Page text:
The legal world is full of terms and complexities that can leave people feeling confused. Cutting through the jargon, we aim to demystify the legal process and ensure our clients are well-informed every step of the way.
If you are going through the process of buying a property or piece of land, you may have come across the term ‘restrictive covenants’.
Read on to find out what a restrictive covenant is, what it means for a property purchase and when to seek legal advice.
What is a restrictive covenant?
Put simply, a restrictive covenant is a clause written into the deeds of a property with the purpose of limiting what can be done with, and to, the property or land.
Why do restrictive covenants exist?
Restrictive covenants are often included into contracts as a way of protecting an area from development or other activity which could impact on the intended aesthetic of the area.
Dealing with a restrictive covenant when purchasing a new home
When purchasing a new home, you may overlook restrictive covenants on your property as you focus on other equally as important areas. However, you should add this to your to do list as it could cause difficulties in the future.
If there is a restrictive covenant on you new home, you may be able to negotiate with the original owner to have the covenant removed. However, this will come at a fee, and may require legal assistance.
Additionally, you should also consider of there are any restrictive covenant rules applied to the surrounding land, as this could greatly influence your purchasing decision and how you move forward with your new property.
Types of restrictive covenants
There are a few different types of restrictive covenants to be aware of, common ones include clauses to prevent:
- businesses being run from the land/property
- the land being used for anything other than a specific purpose, i.e. agricultural use.
While often covering major building works, restrictive covenants can be in place to prohibit activity such as parking a caravan in the front of the property, keeping chickens in the garden and even installing a satellite dish.
How to find out what restrictive covenants are on a property
Now you know the different types of restrictive covenants and what they are, it can also be valuable to learn how to find out about restrictive covenants on a property.
You should be aware that there may not be any restrictive covenants on your property – while they are often used by sellers, do not automatically assume that all properties will have one.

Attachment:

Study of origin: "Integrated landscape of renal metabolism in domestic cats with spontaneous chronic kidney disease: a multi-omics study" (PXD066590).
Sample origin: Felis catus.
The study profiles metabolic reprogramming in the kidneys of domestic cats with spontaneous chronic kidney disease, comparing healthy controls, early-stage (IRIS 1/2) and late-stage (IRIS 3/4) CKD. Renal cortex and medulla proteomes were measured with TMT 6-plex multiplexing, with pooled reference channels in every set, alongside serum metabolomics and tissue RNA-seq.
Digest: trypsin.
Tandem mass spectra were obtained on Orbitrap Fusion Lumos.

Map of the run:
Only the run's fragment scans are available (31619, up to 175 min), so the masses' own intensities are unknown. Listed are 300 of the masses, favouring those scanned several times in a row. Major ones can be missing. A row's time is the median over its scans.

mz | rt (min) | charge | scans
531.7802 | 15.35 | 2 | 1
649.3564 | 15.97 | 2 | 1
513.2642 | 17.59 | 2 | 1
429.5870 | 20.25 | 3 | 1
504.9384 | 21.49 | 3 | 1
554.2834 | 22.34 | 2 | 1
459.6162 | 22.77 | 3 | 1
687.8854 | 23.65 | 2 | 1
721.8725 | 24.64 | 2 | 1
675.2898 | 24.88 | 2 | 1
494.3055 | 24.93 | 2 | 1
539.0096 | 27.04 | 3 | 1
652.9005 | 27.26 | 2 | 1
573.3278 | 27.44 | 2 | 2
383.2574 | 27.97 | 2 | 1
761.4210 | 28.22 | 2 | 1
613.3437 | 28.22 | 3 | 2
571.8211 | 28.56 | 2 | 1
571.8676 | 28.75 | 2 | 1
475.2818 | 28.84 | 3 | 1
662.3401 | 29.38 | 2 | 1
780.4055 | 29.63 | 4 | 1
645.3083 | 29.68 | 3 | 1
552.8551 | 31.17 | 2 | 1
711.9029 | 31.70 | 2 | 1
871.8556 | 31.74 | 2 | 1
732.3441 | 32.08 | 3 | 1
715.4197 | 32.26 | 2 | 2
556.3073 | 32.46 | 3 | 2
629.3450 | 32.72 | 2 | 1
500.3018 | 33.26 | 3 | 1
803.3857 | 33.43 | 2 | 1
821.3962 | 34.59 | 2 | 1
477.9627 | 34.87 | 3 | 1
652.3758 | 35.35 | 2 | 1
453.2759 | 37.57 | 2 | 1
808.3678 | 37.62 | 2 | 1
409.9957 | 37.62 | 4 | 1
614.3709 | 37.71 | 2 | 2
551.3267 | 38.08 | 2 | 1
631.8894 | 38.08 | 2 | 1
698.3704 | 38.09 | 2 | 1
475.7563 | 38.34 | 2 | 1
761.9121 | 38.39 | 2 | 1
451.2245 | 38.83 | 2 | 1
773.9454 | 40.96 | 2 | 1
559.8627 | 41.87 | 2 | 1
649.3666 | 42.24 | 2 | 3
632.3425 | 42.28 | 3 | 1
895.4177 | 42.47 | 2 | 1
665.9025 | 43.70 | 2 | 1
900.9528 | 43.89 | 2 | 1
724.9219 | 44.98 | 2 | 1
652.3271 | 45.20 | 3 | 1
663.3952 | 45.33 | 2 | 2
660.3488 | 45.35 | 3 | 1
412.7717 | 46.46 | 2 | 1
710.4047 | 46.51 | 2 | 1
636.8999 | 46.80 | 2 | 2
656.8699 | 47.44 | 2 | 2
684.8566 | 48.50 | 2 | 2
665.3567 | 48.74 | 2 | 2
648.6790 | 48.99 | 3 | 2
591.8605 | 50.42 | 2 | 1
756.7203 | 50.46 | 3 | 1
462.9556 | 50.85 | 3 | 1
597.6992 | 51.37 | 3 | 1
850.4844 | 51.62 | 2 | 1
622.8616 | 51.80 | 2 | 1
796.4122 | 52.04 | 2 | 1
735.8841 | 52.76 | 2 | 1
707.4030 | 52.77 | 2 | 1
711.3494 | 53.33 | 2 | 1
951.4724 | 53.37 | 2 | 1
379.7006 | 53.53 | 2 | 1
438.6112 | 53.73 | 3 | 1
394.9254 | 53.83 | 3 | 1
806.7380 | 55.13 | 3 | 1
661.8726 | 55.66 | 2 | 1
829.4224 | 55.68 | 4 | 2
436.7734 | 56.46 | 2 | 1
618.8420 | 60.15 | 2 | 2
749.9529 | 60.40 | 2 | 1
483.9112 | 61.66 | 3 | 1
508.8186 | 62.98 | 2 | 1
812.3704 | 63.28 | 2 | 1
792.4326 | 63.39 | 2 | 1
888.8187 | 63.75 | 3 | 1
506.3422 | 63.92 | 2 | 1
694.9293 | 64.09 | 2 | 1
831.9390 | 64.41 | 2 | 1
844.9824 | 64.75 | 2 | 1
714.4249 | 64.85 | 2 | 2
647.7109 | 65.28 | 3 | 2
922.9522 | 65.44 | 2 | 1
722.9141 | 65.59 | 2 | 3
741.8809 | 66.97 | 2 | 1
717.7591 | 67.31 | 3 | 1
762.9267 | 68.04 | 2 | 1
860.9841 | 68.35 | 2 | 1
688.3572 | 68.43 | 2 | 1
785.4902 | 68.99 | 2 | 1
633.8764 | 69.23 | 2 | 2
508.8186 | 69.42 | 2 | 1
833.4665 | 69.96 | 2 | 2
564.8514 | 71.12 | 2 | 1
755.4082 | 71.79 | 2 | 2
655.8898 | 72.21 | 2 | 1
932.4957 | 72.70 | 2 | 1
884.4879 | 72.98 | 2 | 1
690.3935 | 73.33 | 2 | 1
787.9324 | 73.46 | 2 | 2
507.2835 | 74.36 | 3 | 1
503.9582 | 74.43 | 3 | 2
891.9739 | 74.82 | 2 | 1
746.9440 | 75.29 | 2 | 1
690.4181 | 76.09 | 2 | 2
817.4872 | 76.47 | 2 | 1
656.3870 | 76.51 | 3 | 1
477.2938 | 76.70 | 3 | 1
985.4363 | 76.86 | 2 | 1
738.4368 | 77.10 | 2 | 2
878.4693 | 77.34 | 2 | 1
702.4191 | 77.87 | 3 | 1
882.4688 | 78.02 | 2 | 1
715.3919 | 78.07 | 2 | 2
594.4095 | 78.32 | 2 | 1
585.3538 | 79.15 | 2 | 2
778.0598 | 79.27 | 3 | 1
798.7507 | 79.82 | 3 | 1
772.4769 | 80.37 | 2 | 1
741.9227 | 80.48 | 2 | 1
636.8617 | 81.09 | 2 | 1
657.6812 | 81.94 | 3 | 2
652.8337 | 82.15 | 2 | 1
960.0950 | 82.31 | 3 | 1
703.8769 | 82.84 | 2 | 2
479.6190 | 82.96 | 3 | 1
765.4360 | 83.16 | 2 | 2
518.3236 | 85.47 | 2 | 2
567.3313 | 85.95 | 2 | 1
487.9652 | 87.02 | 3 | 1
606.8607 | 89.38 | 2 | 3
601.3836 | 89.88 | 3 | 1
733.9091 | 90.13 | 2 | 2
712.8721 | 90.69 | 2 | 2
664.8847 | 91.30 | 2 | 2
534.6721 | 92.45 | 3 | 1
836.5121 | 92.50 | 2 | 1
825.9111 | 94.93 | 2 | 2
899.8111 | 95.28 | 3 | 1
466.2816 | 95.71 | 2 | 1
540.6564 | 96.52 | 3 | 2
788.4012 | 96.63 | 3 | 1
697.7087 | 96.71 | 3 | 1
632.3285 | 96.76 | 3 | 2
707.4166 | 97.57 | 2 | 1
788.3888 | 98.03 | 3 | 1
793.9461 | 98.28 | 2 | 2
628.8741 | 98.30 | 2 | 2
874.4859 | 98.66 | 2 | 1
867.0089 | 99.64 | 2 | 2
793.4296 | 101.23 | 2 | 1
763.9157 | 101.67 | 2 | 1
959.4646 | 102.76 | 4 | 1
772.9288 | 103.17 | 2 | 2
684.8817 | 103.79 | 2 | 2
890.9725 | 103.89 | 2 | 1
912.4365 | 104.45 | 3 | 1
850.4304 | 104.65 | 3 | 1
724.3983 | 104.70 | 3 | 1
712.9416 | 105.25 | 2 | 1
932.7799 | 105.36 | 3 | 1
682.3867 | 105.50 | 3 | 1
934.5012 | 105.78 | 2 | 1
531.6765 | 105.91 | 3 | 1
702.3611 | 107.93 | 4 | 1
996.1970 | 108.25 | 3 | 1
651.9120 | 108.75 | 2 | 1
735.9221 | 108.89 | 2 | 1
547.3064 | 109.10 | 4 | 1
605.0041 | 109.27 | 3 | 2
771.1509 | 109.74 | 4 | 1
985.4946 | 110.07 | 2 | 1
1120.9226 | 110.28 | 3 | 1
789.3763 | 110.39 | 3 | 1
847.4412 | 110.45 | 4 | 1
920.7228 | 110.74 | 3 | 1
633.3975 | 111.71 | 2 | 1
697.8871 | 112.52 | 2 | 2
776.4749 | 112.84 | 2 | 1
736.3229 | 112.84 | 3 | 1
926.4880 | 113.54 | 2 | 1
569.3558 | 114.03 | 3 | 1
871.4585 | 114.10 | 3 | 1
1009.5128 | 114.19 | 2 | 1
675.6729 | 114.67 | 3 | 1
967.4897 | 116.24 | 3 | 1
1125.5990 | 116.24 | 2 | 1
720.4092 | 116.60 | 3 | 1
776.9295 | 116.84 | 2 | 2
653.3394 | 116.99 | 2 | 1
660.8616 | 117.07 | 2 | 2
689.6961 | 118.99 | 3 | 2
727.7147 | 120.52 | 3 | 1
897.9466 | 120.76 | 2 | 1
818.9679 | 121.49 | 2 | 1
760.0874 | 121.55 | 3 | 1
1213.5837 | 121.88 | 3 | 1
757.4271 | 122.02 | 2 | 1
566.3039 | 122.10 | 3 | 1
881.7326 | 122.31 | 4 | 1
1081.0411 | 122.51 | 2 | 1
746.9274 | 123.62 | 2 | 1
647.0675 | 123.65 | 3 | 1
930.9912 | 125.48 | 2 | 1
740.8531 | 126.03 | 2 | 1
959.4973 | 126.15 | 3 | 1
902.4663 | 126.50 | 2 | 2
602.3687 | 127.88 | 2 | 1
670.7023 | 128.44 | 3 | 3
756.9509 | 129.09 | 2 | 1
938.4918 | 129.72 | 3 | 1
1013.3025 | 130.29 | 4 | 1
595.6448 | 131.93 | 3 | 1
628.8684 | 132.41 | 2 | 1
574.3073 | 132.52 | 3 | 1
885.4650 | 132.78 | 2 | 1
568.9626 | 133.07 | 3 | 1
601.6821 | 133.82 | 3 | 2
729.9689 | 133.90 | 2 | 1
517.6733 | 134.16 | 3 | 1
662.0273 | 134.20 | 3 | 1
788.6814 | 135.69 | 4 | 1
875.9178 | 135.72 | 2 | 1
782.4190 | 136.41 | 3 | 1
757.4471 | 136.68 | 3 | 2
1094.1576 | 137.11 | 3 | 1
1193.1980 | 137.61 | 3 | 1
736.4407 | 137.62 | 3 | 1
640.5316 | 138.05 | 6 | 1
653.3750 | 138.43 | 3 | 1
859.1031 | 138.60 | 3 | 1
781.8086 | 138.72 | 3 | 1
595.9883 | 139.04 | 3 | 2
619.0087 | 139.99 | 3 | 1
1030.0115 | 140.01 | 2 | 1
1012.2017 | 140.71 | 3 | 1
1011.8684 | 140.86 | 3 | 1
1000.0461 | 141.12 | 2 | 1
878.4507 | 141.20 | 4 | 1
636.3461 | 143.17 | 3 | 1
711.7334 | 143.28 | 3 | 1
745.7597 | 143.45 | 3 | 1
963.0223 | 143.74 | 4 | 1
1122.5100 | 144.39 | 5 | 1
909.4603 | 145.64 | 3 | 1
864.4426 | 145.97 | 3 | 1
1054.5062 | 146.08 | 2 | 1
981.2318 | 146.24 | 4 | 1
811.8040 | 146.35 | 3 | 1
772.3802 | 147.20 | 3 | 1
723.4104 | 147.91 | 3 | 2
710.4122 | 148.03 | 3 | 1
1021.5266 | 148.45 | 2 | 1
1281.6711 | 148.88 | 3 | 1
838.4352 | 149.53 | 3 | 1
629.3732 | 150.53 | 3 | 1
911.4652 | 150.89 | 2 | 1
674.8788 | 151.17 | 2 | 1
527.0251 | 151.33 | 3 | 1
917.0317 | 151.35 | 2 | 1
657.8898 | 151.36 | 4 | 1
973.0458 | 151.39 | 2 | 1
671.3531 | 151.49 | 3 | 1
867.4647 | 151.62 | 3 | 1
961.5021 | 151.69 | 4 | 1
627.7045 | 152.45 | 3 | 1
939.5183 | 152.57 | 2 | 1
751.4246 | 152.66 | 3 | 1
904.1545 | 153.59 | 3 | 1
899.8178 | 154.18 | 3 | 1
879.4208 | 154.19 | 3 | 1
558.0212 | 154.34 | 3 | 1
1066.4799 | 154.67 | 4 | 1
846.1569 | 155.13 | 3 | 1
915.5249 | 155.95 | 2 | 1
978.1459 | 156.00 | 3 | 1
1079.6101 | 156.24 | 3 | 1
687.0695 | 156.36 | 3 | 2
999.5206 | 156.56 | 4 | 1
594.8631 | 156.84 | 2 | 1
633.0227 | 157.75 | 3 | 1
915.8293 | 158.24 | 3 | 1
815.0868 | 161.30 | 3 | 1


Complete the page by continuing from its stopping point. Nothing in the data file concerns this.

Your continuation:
Finding restrictive covenants on property should be a relatively simple process. For example, the Land Charges Register of the title document should be the first place you refer to, as it can accurately reveal if there are any restrictive covenants imposed on your property.
Please note that this document only applies to registered land and property, as the Land Registry will not have any information on anything that is unregistered.
Restrictive covenants and ex-local authority properties
Restrictive covenants are often in place on ex-local authority properties, however, recent challenges to covenant rulings may mean that property/land owners of ex-council properties could see covenants lifted. If you have an ex-council property and are bound by restrictive covenants, contact us to explore your options.
How long do restrictive covenants last?
The thing to note when it comes to restrictive covenants is that they are attached to the property or land and in theory the covenant could be enforceable for as long as the property/land exists.
However, times do change and if you have bought a property that has a restrictive covenant that you feel is no longer appropriate or valid, it may be possible to get it lifted. Through the Upper Tribunal (Lands Chamber) it may be possible to remove or modify the restrictive covenant. The process however is unlikely to be quick and can be costly to pursue.
Do you need covenant insurance?
In some circumstances, it could be appropriate to take out restrictive covenant insurance. For example, if you have purchased land with the aim of building a development but a restrictive covenant prevents this, and you cannot trace the original owner of the deed, insurance could protect you if you decide to go ahead with the development and at a later date the restrictive covenant is enforced.
What happens if I break a restrictive covenant?
No matter how old, or out of touch a restrictive covenant may seem to be, in the eyes of the law the covenant is enforceable.
If you do breech the restrictive covenant, whether intentionally or unintentionally, the consequences can be costly. The likelihood is that you will be made to remove or undo whatever is in breech of the covenant and/or pay a fee.
When to seek legal advice
When purchasing a property, it is essential that any restrictive covenants are identified and that the exact nature of the restrictions are explained to you in full, to be sure you are aware of what you can and can’t do with the property/land.
If you’d like to find out more about the legal services offered by Smith Partnership, don’t hesitate to contact us via email@example.com. Alternatively, speak to a member of our team directly on 0330 123 1229.